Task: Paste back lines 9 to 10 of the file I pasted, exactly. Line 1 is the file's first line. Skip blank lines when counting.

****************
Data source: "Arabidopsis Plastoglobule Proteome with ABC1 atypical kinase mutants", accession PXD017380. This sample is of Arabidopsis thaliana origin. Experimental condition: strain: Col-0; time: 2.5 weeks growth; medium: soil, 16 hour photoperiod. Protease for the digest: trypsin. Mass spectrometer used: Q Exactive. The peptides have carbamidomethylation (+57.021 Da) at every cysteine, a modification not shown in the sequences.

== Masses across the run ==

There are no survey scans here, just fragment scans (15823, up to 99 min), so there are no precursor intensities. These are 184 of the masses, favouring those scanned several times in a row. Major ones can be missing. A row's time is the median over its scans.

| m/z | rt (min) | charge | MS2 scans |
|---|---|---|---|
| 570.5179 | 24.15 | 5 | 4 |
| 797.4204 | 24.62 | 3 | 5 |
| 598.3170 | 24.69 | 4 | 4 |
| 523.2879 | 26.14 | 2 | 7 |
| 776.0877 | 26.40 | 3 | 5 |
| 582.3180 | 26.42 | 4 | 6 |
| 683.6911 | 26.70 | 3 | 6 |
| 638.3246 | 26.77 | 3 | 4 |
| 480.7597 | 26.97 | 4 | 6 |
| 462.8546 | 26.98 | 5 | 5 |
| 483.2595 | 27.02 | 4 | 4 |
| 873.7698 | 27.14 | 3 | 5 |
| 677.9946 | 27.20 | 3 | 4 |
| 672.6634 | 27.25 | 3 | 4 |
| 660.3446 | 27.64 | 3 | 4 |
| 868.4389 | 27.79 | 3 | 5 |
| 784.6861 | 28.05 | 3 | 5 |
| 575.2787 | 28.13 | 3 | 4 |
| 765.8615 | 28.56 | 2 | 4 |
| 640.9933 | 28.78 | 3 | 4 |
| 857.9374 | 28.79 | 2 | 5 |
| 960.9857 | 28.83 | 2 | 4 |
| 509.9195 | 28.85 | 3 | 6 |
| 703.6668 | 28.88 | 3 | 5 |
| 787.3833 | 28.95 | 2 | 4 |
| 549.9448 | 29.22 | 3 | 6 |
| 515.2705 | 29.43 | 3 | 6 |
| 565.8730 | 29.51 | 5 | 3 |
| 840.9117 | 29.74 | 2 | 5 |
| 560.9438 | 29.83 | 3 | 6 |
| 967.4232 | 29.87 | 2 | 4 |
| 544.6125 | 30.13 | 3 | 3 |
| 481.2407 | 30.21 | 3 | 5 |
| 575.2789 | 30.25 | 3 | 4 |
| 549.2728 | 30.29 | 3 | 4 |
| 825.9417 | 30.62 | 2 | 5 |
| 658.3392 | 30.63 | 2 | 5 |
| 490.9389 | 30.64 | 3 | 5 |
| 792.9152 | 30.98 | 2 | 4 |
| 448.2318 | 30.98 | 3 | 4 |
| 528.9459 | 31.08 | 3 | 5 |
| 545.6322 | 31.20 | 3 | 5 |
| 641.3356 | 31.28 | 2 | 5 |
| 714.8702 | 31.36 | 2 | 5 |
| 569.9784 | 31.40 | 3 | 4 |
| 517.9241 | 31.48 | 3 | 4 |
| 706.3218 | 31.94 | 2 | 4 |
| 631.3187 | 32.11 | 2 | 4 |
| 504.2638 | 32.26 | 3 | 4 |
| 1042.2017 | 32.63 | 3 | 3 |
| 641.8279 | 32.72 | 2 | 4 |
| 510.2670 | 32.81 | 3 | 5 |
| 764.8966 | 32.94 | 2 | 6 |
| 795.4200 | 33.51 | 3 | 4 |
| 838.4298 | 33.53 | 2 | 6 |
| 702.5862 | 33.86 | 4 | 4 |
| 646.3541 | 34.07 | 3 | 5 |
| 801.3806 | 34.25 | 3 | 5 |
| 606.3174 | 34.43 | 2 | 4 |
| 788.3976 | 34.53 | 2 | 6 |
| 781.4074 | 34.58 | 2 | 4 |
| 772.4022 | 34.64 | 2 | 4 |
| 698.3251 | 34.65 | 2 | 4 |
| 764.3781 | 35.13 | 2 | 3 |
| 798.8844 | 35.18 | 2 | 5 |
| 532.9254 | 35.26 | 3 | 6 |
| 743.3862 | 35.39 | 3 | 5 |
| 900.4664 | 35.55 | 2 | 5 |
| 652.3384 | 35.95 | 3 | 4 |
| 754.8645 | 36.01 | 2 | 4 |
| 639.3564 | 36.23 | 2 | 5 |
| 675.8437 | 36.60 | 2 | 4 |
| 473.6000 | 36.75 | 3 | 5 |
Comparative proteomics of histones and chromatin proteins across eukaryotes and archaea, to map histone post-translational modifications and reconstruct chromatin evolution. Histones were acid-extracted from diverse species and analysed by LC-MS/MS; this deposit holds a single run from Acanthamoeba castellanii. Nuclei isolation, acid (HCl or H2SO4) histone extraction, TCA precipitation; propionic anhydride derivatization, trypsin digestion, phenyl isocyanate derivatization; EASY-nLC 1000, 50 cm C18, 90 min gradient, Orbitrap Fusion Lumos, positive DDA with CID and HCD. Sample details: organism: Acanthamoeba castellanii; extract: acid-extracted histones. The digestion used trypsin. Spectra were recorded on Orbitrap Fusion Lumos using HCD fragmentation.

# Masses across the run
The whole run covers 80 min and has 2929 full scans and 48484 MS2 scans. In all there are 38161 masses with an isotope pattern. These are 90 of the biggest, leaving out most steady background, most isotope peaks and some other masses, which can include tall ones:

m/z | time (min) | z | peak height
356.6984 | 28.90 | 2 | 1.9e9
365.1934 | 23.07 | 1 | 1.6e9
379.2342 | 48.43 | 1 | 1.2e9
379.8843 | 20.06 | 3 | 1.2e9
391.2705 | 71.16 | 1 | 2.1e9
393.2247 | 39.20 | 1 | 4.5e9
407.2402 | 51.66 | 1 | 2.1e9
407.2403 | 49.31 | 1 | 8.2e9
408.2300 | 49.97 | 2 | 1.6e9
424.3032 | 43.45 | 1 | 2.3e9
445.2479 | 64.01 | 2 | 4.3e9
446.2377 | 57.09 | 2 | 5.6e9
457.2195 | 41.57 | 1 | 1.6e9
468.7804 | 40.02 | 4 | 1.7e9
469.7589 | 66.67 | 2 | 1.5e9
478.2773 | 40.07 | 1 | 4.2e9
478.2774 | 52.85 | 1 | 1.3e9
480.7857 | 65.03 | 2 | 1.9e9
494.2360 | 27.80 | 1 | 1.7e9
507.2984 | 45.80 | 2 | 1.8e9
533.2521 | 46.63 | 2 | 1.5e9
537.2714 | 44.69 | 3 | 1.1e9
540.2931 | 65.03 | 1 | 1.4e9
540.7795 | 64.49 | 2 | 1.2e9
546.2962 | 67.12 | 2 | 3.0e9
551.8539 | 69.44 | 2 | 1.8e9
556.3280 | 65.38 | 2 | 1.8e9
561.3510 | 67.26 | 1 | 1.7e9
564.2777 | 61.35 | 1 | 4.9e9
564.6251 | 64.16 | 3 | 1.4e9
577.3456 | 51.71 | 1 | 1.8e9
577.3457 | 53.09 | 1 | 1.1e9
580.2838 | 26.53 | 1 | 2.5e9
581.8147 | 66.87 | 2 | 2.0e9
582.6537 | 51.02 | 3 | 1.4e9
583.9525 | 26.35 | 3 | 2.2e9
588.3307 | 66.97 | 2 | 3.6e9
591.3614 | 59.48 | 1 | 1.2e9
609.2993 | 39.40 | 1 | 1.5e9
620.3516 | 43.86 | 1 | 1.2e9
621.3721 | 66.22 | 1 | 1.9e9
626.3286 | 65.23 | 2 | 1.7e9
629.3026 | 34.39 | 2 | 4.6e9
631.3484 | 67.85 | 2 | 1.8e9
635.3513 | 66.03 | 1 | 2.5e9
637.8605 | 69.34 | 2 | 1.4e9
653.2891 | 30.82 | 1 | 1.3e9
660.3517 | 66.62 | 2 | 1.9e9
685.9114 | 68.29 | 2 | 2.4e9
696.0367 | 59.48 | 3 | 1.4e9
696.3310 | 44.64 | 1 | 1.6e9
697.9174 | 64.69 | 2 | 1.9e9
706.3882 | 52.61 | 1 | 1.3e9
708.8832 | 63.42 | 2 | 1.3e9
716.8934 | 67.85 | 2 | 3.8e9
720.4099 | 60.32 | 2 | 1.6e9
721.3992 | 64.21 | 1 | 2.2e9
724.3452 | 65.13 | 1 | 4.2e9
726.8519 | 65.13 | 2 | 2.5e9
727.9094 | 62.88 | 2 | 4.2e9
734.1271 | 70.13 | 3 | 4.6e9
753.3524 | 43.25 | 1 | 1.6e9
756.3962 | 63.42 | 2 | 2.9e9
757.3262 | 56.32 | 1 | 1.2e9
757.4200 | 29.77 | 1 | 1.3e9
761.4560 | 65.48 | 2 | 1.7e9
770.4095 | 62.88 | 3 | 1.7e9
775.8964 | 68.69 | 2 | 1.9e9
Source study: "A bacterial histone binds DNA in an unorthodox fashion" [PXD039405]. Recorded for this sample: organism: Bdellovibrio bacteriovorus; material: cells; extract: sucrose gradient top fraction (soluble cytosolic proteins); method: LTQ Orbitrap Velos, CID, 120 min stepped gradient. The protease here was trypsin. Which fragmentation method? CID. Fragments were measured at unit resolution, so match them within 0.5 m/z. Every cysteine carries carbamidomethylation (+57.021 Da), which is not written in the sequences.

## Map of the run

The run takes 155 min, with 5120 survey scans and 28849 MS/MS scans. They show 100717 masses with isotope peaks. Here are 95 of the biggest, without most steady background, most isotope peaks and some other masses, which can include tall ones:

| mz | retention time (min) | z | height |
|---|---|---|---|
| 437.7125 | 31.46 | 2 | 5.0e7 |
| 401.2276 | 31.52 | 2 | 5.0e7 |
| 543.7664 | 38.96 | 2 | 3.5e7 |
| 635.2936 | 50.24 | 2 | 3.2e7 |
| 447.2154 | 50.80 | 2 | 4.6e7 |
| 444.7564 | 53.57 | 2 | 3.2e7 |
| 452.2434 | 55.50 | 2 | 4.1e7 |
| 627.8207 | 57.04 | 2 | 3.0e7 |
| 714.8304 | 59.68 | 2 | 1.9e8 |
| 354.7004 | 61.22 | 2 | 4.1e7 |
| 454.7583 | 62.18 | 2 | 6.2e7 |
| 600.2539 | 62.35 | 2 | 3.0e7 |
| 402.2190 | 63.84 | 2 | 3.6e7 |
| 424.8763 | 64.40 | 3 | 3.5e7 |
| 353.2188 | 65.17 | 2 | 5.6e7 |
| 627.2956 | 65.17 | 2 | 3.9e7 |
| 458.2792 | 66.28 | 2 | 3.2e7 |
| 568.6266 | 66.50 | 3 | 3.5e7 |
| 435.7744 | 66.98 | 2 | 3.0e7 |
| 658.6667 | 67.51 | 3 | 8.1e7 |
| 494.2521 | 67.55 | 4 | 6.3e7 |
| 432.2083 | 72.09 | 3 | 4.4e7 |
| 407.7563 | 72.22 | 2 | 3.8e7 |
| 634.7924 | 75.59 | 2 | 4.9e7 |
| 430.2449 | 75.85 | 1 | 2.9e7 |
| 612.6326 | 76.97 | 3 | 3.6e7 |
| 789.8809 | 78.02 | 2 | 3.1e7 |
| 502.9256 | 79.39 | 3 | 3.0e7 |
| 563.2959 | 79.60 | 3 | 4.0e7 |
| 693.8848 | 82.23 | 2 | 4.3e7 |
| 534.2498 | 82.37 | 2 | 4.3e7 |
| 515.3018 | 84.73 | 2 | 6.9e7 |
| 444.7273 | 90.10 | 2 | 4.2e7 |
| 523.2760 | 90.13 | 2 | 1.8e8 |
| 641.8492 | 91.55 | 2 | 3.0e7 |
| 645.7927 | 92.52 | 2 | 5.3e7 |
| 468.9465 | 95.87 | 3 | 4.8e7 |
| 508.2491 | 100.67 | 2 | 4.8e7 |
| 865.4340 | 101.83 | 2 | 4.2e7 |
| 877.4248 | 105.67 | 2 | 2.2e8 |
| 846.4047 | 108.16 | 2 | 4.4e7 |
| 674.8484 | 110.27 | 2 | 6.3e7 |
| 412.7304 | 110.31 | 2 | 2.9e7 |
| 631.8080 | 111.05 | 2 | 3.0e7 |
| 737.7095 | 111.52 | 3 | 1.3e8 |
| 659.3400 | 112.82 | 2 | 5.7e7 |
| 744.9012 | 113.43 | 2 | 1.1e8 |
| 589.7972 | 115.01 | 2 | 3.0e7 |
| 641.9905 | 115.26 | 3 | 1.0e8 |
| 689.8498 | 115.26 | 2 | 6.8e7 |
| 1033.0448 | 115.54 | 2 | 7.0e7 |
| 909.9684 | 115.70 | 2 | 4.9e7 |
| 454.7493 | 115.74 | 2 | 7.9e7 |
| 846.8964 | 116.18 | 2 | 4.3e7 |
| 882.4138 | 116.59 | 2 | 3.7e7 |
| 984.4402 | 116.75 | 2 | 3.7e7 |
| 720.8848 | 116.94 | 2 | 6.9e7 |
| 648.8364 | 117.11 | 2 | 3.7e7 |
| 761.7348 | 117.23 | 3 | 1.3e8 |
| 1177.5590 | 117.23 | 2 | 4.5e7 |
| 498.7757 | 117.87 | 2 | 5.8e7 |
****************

| 523.2879 | 26.14 | 2 | 7 |
| 776.0877 | 26.40 | 3 | 5 |